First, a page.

What started as customer complaints has penetrated the blogosphere, captured numerous headlines and has had almost everyone throwing in their two cents – that is everyone except AT&T and Apple, which have remained quiet on the issue. In the absence of an official explanation for the spotty coverage, slower-than-anticipated speeds and dropped signals, many news outlets and industry observers have come up with explanations of their own:
• Inferion’s inferior chipsets: Business Week, MacRumors and CrunchGear all reported that flawed software on Inferion’s chipsets inside the mobile device are responsible for the iPhone’s tendency to switch from 3G to EDGE networks, often dropping calls in the process. These sources also claim that Apple will address this problem by issuing a software update by the end of Sept.
• Growing pains: Tragically illustrated with an iPhone going down the drain, Wired magazine looked to a number of sources to find the root of the 3G problem. Some were more forgiving than others. An Airvana executive attributed the problems to a network in its infancy. As per the normal course, it could take several years to optimize the network, he said. Not to mention that AT&T is still deploying its 3G equipment on existing transmission towers, which are spaced according to 2G needs – meaning 2G might actually have better coverage in some areas where 3G can’t reach.
• Hardware meltdown: Reports from the AP, based on a Swedish engineering magazine, have placed the responsibility on defective adjustments between the antenna and an amplifier that captures weak signals from the antenna. Research firm iSuppli took it one step farther, saying the problem could stem from anywhere in the physical handset, from the antenna and amplifier and the RF transceiver to the baseband that processes the digital signal and sends it to the speaker or screen.
• “What we have here is a failure to communicate”: Many simply agree with Paul Newman, that these problems are another manifestation of the disconnect between AT&T and Apple. Some overseas carriers are placing the blame on Apple, taking the onus off of AT&T. Still, many are quick to accuse of AT&T of not providing enough bandwidth in high density areas. Telephony’s Wireless Editor Kevin Fitchard explored this possibility at the handset’s launch.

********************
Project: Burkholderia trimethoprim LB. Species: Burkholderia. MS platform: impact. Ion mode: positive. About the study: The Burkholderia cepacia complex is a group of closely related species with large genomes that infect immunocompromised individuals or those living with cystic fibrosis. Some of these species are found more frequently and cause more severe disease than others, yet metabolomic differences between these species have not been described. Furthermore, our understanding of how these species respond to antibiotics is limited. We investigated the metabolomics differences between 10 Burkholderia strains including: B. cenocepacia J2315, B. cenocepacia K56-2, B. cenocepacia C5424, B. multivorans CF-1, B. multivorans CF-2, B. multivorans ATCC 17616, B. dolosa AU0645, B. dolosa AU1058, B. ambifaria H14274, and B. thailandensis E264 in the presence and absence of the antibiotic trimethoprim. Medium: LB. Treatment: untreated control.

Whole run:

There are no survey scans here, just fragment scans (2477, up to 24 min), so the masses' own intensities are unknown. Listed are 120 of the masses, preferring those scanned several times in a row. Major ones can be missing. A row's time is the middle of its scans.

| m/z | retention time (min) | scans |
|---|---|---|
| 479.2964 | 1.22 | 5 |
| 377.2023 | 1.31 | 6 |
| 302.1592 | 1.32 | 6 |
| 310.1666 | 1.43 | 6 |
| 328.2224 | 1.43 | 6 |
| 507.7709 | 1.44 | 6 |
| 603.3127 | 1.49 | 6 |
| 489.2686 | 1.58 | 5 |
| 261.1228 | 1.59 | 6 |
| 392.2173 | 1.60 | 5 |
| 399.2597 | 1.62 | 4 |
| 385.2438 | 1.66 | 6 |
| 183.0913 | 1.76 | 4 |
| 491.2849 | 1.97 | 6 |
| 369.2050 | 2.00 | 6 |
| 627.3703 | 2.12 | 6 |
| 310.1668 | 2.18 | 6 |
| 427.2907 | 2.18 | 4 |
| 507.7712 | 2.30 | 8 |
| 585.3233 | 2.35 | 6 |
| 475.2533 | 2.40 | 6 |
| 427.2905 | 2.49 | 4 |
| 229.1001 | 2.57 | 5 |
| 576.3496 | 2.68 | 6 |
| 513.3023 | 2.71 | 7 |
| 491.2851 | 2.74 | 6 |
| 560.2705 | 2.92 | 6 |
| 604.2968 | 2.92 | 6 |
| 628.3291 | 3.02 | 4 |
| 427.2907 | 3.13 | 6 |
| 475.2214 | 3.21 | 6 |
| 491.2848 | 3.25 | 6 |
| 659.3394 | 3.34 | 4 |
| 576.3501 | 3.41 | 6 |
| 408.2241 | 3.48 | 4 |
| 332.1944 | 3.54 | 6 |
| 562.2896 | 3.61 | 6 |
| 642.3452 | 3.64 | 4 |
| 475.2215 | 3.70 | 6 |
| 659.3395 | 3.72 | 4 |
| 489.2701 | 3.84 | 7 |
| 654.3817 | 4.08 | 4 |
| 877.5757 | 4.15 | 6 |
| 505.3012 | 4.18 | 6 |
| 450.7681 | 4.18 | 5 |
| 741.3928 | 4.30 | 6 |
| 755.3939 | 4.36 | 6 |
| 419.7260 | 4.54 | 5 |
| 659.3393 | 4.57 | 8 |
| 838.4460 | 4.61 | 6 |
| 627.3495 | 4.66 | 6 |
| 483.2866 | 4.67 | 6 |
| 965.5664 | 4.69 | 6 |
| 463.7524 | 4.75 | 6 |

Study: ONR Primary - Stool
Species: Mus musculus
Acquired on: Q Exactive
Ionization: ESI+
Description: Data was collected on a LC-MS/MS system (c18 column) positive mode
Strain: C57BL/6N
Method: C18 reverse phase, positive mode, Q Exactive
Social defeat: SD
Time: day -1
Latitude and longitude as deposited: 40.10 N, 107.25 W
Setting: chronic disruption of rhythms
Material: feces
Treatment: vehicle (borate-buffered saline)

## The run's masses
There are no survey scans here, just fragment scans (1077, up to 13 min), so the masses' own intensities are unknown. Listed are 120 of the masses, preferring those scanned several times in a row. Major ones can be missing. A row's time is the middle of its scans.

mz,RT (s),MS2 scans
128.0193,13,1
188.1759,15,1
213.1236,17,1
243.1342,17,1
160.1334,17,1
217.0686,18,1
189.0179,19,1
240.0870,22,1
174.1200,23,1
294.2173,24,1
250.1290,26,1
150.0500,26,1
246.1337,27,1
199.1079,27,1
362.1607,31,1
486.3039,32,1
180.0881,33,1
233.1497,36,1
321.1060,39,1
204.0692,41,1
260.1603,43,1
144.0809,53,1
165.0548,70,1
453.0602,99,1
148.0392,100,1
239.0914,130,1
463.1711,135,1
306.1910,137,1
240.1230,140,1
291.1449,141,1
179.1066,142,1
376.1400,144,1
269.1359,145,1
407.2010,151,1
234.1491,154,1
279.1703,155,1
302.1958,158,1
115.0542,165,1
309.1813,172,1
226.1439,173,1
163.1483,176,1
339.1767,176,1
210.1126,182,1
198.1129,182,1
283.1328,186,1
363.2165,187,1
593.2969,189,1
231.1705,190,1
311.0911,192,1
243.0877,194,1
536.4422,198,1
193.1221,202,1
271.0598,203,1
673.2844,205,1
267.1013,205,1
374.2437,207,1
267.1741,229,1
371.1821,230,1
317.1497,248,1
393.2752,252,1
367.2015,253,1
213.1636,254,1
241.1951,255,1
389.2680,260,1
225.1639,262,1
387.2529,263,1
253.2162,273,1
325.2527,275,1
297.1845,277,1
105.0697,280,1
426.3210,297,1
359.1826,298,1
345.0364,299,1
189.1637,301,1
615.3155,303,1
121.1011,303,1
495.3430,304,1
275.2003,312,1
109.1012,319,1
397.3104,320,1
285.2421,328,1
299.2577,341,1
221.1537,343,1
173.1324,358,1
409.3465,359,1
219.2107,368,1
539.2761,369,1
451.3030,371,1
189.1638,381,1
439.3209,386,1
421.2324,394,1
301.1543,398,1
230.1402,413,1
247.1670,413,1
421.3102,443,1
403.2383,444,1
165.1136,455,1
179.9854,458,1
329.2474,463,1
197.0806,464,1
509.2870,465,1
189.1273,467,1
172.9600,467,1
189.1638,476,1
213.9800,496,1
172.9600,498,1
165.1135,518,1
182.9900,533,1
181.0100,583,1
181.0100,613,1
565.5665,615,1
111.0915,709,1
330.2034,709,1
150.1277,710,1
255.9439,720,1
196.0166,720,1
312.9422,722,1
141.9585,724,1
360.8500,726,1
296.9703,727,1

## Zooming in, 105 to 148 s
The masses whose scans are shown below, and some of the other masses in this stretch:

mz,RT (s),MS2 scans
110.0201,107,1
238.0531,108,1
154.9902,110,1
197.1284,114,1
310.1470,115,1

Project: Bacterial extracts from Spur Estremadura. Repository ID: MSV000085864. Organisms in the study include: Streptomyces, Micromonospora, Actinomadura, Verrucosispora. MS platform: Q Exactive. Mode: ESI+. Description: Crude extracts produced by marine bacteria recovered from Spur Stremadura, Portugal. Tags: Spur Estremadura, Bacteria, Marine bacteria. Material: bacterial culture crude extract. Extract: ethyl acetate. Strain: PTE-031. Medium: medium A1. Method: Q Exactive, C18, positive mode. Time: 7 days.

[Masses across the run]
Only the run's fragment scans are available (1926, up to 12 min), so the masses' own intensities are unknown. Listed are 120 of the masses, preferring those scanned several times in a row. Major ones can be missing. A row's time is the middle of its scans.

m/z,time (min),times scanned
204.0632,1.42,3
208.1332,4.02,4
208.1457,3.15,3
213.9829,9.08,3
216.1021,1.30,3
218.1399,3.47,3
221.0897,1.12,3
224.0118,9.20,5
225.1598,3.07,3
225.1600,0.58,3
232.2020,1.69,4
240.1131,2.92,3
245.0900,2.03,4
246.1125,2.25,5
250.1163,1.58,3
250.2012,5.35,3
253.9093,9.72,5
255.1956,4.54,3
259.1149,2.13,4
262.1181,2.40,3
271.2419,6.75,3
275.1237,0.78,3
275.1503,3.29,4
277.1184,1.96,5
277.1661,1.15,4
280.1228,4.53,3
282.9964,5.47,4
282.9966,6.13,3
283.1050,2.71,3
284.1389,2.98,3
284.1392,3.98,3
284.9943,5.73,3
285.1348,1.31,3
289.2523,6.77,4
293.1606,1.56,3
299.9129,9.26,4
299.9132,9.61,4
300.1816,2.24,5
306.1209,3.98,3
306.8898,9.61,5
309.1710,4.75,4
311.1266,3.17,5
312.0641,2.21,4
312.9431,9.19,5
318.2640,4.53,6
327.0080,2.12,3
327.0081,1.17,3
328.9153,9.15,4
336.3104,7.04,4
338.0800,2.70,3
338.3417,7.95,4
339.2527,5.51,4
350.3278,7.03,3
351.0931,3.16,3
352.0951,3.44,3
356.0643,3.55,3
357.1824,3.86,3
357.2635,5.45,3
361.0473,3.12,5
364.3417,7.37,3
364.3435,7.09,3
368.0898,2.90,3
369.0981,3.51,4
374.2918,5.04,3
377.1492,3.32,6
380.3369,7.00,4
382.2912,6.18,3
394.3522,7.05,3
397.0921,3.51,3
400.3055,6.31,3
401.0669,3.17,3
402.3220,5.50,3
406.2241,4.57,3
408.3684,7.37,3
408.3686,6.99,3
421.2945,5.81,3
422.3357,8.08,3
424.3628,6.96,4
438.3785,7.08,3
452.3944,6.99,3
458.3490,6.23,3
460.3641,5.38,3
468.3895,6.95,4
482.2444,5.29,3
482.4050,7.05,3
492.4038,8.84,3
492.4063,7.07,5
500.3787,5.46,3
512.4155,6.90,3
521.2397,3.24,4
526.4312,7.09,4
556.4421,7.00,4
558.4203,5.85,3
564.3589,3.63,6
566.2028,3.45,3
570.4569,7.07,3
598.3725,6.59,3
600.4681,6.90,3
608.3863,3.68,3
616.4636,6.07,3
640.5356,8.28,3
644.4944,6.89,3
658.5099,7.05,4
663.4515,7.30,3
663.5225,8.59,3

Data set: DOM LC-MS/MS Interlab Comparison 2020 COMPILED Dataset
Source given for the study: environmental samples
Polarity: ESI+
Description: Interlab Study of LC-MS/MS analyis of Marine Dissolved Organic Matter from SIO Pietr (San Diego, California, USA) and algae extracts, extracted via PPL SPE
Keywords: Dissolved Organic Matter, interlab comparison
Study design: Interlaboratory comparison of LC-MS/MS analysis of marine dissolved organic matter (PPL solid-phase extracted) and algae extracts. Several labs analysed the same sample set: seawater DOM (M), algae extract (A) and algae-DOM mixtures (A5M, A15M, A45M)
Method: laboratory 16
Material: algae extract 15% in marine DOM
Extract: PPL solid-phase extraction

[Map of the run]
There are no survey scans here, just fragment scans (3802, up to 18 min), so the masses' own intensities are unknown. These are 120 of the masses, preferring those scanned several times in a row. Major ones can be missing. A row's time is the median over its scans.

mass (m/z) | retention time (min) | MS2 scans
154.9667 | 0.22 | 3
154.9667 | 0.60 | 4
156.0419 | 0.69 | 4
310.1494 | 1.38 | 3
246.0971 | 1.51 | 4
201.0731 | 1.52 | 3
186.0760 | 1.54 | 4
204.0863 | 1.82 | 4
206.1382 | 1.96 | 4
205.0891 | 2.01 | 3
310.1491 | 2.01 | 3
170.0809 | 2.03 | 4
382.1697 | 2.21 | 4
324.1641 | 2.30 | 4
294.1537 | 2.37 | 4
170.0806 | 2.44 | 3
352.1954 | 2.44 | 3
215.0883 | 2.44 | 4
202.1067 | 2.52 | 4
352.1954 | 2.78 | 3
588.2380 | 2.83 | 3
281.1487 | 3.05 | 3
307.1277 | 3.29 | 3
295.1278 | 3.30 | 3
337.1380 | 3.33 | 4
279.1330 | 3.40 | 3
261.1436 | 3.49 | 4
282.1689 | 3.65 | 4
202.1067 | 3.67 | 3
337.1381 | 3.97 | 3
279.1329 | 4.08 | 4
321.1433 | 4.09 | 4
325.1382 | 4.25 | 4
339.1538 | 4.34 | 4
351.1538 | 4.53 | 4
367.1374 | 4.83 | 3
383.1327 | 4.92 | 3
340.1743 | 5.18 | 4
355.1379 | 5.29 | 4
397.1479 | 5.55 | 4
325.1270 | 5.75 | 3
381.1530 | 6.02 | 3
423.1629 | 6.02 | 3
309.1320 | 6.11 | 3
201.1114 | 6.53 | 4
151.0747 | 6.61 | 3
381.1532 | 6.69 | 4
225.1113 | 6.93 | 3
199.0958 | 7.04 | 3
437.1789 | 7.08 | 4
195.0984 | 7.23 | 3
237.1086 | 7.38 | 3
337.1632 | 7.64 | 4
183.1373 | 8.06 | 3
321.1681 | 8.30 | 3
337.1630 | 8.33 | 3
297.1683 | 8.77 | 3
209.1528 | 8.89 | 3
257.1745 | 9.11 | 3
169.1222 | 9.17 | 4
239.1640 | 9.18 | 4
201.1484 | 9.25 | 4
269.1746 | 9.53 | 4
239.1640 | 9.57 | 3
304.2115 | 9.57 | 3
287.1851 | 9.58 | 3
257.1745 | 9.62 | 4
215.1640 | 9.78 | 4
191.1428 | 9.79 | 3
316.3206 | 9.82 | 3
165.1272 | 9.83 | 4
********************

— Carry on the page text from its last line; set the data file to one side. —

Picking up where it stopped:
• 300-deep lines of Apple fanatics: Just like its predecessor, the iPhone 3G sold out within hours of Apple and AT&T opening their doors on the launch date. It could be the case that the two were not prepared for the enormous response they received. Going back to the bandwidth debacle, cell sites may simply not be able to handle the surge of new iPhone owners.
• Is it all in your head?: Thus far, AT&T, Apple and Inferion have remained relatively quiet on the complaints. Inferion pointed out that its 3G chipsets work fine in Samsung handsets, which is more than Apple or AT&T will even say. Apple has yet to acknowledge the problem, and its wireless partner has only maintained the phone’s doing great. According to Business Week reports, the dropped call issue is affecting 2% to 3% of iPhone traffic as compared to AT&T’s average dropped-call rate of around 1%. So, while the attention given the issue has been significant, it is arguable that the actual issue isn’t that abysmal.
This is certainly not the first time a 3G handset has had problems with the network, yet this is arguably the first time it has elicited this level of concern. No other handset has been watched with the level of scrutiny applied to the iPhone, generally thought to be the be-all-end-all archetype for a mobile multimedia device. With the onslaught of 3G complaints, has the industry messed up its biggest opportunity to bring mobile data services to the forefront, or are we just overacting at the first sign of a roadbump? Where do you place the blame?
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